9th February 2016
I suppose one mark of "a work of genius" is the disagreement it arouses. If so, Pathetique is the brilliant achievement its creator claims. For me, or perhaps on me, it is simply and literally nauseating. It was on a list of perfumes I wanted to try based on the extraordinary descriptions it's been given. Instead of the half-ounce decant I hoped for, my husband bought me a couple of ounces of the stuff. I don't smell anything anyone else has described, with the possible exception of pepper and vanilla. I have an excellent nose and palate, and I prefer the original versions of perfumes of the 20's through 50's. As a benchmark, I love Bois des Isles, Habanita, and Detchema. I have worn Dans la Nuit and le Dix with pleasure. Pathetique starts with a top note of sweet pastries, moves through the hard-to-identify, and eventually develops a vague aura of burning tires. I find it quite long-lived, and sickening. It is without doubt the essence of surrealist perfume, presumably a personal in-joke by Pregoni, but its PR is its primary value.
26th December 2015
Angelo Orazio Pregoni, thank you for sharing your truth through this treasure. Facing our own realities we can all find a Pathétique moment to share. I feel your pain and celebrate this master stroke of clarity in anguished nirvana. Bellissimo!
25th October 2015
Pathetique is so far the worst perfume from this house. It smells like sweaty armpits that haven't been washed for weeks and you try to cover up the smell with a cheap deodorant.
25th October 2015

Drawn to the memory, of the Masculine hand drawing, no caressing across the curvature of the Feminine on the beach.


The moments, after climax when a Masculine body and soul are most at Peace and overwhelmed by Such.

Truffles, Chocolate, Art, Creativity.

Pregoni asks to participate. Or not.

Choose the former.

One will see. Spicy Pepper, Cedar and Juniper, Creamy Suntan Lotion and sliced Truffles, Chocolate, Frangelico.

"Compelling, honest, true creativity at its best." Maillard.
7th September 2015
This will be yet another pathetic chapter about this perfume!
In fact it is not so normal that those who created a perfume also make its review. But there are two good reasons for this:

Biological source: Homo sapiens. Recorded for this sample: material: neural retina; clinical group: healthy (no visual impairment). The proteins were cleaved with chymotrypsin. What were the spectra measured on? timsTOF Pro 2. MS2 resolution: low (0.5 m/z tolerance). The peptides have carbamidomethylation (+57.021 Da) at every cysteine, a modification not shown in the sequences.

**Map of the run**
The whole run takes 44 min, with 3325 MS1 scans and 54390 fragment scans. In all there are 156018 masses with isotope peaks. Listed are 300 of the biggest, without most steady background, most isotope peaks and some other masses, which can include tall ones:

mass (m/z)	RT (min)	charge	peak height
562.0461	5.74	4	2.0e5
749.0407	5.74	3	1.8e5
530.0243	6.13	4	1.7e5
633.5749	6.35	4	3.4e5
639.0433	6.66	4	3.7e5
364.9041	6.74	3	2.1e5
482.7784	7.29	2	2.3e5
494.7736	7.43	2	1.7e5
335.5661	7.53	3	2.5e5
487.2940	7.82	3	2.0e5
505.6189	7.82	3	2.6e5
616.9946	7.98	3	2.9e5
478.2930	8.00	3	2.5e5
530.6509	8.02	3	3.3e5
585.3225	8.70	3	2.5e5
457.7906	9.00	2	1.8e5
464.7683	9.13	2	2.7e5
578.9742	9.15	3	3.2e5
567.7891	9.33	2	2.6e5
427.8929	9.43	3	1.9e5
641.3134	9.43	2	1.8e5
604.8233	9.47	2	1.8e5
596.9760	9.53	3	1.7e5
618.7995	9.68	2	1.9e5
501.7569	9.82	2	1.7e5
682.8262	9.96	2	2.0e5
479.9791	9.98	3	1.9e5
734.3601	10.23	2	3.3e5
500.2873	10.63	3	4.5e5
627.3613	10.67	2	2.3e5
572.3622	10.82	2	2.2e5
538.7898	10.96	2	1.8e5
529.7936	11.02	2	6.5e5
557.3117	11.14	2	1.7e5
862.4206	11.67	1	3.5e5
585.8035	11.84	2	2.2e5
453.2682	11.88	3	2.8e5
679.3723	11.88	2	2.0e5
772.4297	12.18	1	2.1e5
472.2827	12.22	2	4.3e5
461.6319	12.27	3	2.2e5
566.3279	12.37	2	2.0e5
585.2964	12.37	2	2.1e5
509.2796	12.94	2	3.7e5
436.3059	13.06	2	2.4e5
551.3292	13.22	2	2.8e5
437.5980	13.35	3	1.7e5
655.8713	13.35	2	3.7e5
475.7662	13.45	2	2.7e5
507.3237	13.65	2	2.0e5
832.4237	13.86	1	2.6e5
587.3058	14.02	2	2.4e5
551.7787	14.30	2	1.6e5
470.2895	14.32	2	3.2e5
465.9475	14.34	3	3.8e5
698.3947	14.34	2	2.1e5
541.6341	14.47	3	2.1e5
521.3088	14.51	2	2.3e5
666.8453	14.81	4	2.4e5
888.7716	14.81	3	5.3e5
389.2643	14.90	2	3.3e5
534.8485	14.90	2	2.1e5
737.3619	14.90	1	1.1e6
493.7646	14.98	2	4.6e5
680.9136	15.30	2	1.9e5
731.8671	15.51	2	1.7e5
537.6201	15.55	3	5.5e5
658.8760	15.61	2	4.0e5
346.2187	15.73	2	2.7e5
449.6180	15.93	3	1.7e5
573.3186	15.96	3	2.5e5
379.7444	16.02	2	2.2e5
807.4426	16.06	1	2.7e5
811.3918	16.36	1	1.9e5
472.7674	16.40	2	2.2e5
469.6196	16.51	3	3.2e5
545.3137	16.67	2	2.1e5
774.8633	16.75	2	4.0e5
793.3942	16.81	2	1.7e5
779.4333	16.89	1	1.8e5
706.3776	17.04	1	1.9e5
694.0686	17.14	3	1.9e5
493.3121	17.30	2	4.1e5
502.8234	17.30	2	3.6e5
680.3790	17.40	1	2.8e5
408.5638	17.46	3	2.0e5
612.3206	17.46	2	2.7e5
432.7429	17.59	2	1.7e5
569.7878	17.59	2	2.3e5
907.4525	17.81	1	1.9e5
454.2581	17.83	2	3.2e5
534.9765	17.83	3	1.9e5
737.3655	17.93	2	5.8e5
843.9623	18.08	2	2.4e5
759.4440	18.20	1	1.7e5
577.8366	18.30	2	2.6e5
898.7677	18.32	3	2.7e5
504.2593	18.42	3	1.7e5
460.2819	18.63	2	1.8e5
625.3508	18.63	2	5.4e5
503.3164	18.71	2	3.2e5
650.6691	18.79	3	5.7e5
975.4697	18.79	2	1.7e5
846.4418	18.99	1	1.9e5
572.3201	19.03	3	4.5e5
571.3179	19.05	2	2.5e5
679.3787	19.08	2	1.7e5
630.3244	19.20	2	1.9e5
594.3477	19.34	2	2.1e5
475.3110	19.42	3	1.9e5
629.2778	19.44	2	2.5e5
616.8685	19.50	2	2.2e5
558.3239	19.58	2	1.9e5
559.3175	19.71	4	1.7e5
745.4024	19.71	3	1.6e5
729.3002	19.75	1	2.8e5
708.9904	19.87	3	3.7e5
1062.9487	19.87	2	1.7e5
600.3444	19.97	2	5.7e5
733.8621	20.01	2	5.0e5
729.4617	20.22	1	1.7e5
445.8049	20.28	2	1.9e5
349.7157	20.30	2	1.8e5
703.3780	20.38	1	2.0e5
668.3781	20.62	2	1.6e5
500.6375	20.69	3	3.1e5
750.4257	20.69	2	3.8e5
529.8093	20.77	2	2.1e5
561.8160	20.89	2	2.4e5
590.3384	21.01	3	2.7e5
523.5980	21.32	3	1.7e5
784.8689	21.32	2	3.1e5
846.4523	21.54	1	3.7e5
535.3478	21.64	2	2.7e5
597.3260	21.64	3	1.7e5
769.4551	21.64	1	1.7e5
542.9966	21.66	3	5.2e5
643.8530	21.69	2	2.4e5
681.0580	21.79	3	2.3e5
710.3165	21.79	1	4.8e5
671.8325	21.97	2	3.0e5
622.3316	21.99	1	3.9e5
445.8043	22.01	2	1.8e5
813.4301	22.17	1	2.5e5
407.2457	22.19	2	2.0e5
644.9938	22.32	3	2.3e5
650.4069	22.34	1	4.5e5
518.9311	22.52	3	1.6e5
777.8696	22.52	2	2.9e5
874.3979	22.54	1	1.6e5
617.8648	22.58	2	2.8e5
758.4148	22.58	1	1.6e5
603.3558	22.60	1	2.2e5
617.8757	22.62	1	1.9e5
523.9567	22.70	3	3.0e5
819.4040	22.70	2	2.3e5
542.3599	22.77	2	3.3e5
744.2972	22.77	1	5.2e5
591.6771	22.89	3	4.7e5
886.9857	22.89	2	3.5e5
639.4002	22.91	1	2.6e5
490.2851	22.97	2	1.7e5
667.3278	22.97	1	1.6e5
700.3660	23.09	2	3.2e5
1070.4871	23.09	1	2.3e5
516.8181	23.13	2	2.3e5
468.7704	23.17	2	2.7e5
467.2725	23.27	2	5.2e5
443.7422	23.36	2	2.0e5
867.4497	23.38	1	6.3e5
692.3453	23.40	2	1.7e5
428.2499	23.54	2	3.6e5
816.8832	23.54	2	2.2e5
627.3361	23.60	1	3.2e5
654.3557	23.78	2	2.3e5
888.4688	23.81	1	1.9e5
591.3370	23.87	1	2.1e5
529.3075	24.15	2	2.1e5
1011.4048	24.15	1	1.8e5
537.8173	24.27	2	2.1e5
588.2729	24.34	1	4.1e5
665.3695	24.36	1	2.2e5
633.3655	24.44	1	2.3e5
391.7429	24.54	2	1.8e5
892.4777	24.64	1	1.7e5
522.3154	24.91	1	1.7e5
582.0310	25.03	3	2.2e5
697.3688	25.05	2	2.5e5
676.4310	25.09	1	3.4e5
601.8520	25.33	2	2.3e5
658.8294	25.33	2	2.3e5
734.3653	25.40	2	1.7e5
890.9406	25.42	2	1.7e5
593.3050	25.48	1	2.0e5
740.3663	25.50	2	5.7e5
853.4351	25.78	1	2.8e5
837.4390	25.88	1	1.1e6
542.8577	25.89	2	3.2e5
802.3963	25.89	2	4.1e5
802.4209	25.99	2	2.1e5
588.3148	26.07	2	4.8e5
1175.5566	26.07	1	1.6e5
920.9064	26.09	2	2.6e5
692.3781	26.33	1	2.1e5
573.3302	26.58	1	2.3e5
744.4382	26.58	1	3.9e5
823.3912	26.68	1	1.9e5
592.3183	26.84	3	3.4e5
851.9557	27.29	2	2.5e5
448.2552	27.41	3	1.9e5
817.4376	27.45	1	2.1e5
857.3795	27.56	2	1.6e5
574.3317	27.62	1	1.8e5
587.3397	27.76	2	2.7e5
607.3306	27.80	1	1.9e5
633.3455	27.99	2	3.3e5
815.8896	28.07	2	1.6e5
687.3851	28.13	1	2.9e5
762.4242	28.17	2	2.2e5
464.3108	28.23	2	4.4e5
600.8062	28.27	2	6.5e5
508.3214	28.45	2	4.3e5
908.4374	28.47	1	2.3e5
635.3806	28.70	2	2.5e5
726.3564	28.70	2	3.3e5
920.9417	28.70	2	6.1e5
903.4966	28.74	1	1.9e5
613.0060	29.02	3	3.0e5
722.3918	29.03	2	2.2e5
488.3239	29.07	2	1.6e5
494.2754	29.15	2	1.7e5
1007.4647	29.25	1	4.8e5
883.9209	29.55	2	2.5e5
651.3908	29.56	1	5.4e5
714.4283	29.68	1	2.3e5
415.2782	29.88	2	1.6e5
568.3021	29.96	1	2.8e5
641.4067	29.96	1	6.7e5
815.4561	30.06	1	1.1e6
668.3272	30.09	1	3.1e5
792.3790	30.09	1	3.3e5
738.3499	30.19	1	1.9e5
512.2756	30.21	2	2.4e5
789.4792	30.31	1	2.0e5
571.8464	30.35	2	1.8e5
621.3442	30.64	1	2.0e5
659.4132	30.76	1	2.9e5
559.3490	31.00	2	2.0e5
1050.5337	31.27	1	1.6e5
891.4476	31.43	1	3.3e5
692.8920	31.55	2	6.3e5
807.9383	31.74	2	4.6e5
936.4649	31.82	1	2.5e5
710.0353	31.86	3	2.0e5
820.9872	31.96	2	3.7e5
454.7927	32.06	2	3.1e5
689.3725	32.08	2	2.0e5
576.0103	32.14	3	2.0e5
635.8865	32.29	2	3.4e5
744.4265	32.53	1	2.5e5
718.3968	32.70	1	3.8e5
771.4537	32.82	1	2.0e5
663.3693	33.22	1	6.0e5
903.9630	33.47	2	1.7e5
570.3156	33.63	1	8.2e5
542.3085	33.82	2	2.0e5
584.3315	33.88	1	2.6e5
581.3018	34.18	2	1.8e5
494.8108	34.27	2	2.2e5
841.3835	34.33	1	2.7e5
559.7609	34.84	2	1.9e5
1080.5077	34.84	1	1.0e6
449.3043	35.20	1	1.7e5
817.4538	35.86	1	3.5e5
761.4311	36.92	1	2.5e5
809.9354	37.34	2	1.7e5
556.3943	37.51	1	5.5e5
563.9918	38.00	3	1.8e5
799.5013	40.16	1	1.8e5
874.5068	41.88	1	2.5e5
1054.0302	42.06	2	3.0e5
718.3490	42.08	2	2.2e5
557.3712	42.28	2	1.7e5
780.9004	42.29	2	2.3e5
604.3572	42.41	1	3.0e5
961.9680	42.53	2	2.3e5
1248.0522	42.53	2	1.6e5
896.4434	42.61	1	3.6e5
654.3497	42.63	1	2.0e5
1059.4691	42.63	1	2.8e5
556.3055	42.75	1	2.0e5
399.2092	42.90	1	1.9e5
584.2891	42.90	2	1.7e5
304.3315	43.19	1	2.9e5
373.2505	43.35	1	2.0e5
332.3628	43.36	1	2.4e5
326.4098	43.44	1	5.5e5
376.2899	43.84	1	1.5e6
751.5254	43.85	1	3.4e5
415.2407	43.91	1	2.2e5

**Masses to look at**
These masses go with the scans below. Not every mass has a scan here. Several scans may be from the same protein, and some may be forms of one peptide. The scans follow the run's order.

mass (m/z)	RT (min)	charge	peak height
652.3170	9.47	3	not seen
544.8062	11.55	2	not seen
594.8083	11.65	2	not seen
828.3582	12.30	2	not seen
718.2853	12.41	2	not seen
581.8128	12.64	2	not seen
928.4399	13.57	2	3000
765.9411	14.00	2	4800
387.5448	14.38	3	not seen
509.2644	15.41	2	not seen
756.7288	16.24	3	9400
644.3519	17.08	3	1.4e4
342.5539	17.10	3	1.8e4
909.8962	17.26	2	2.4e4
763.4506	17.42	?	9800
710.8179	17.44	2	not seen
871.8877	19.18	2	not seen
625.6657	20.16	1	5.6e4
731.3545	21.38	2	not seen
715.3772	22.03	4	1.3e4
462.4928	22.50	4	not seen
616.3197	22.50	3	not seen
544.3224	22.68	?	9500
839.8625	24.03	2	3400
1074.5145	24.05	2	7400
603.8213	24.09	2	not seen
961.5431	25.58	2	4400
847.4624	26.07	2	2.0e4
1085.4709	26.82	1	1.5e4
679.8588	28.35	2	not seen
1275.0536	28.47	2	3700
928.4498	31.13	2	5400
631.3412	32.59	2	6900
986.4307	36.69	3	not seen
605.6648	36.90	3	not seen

firstly we are in 2015 and internet is a popular media, the equivalent of being Modigliani and talking about your own work of art in a local for loser people of Montmartre;
secondly I'm going to die in 2023 so I have not much time to get rich and I hope this review will help me to sell more fragrances!

This perfume is my best work! Not surprisingly this isn't considered the one in the bloggers opinion. Few of the early modern masters got rich off their work; some died in bitter poverty. This is pathetic: Romantic tales of starving artists in picturesque Parisian garrets notwithstanding, the pioneers of modernism endured rejection, ridicule and often extreme privation and hardship to give expression to their extraordinary vision. Do I think myself as one of them? Sure, cause I'm a poor man and, as those artists, I know to be an artist. A time, you can only be thankful that I persevered.

Yes, of course! I'm evoking or expressing pity… This is so normal in niche… Pathétique is a French word, via Latin from Greek pathetikos, sensitive, from pathos suffering.
It is not easy to talk about the concept of this fragrance, the last time I tried (with a Russian blogger who did not know who were kandinsky) it was a tragedy!
I know that sometimes, talking about a perfume, we give importance to raw materials, and we look for easy feelings.
In other words this attitude is the attribution of human qualities to inanimate objects, it is another definition of pathetic.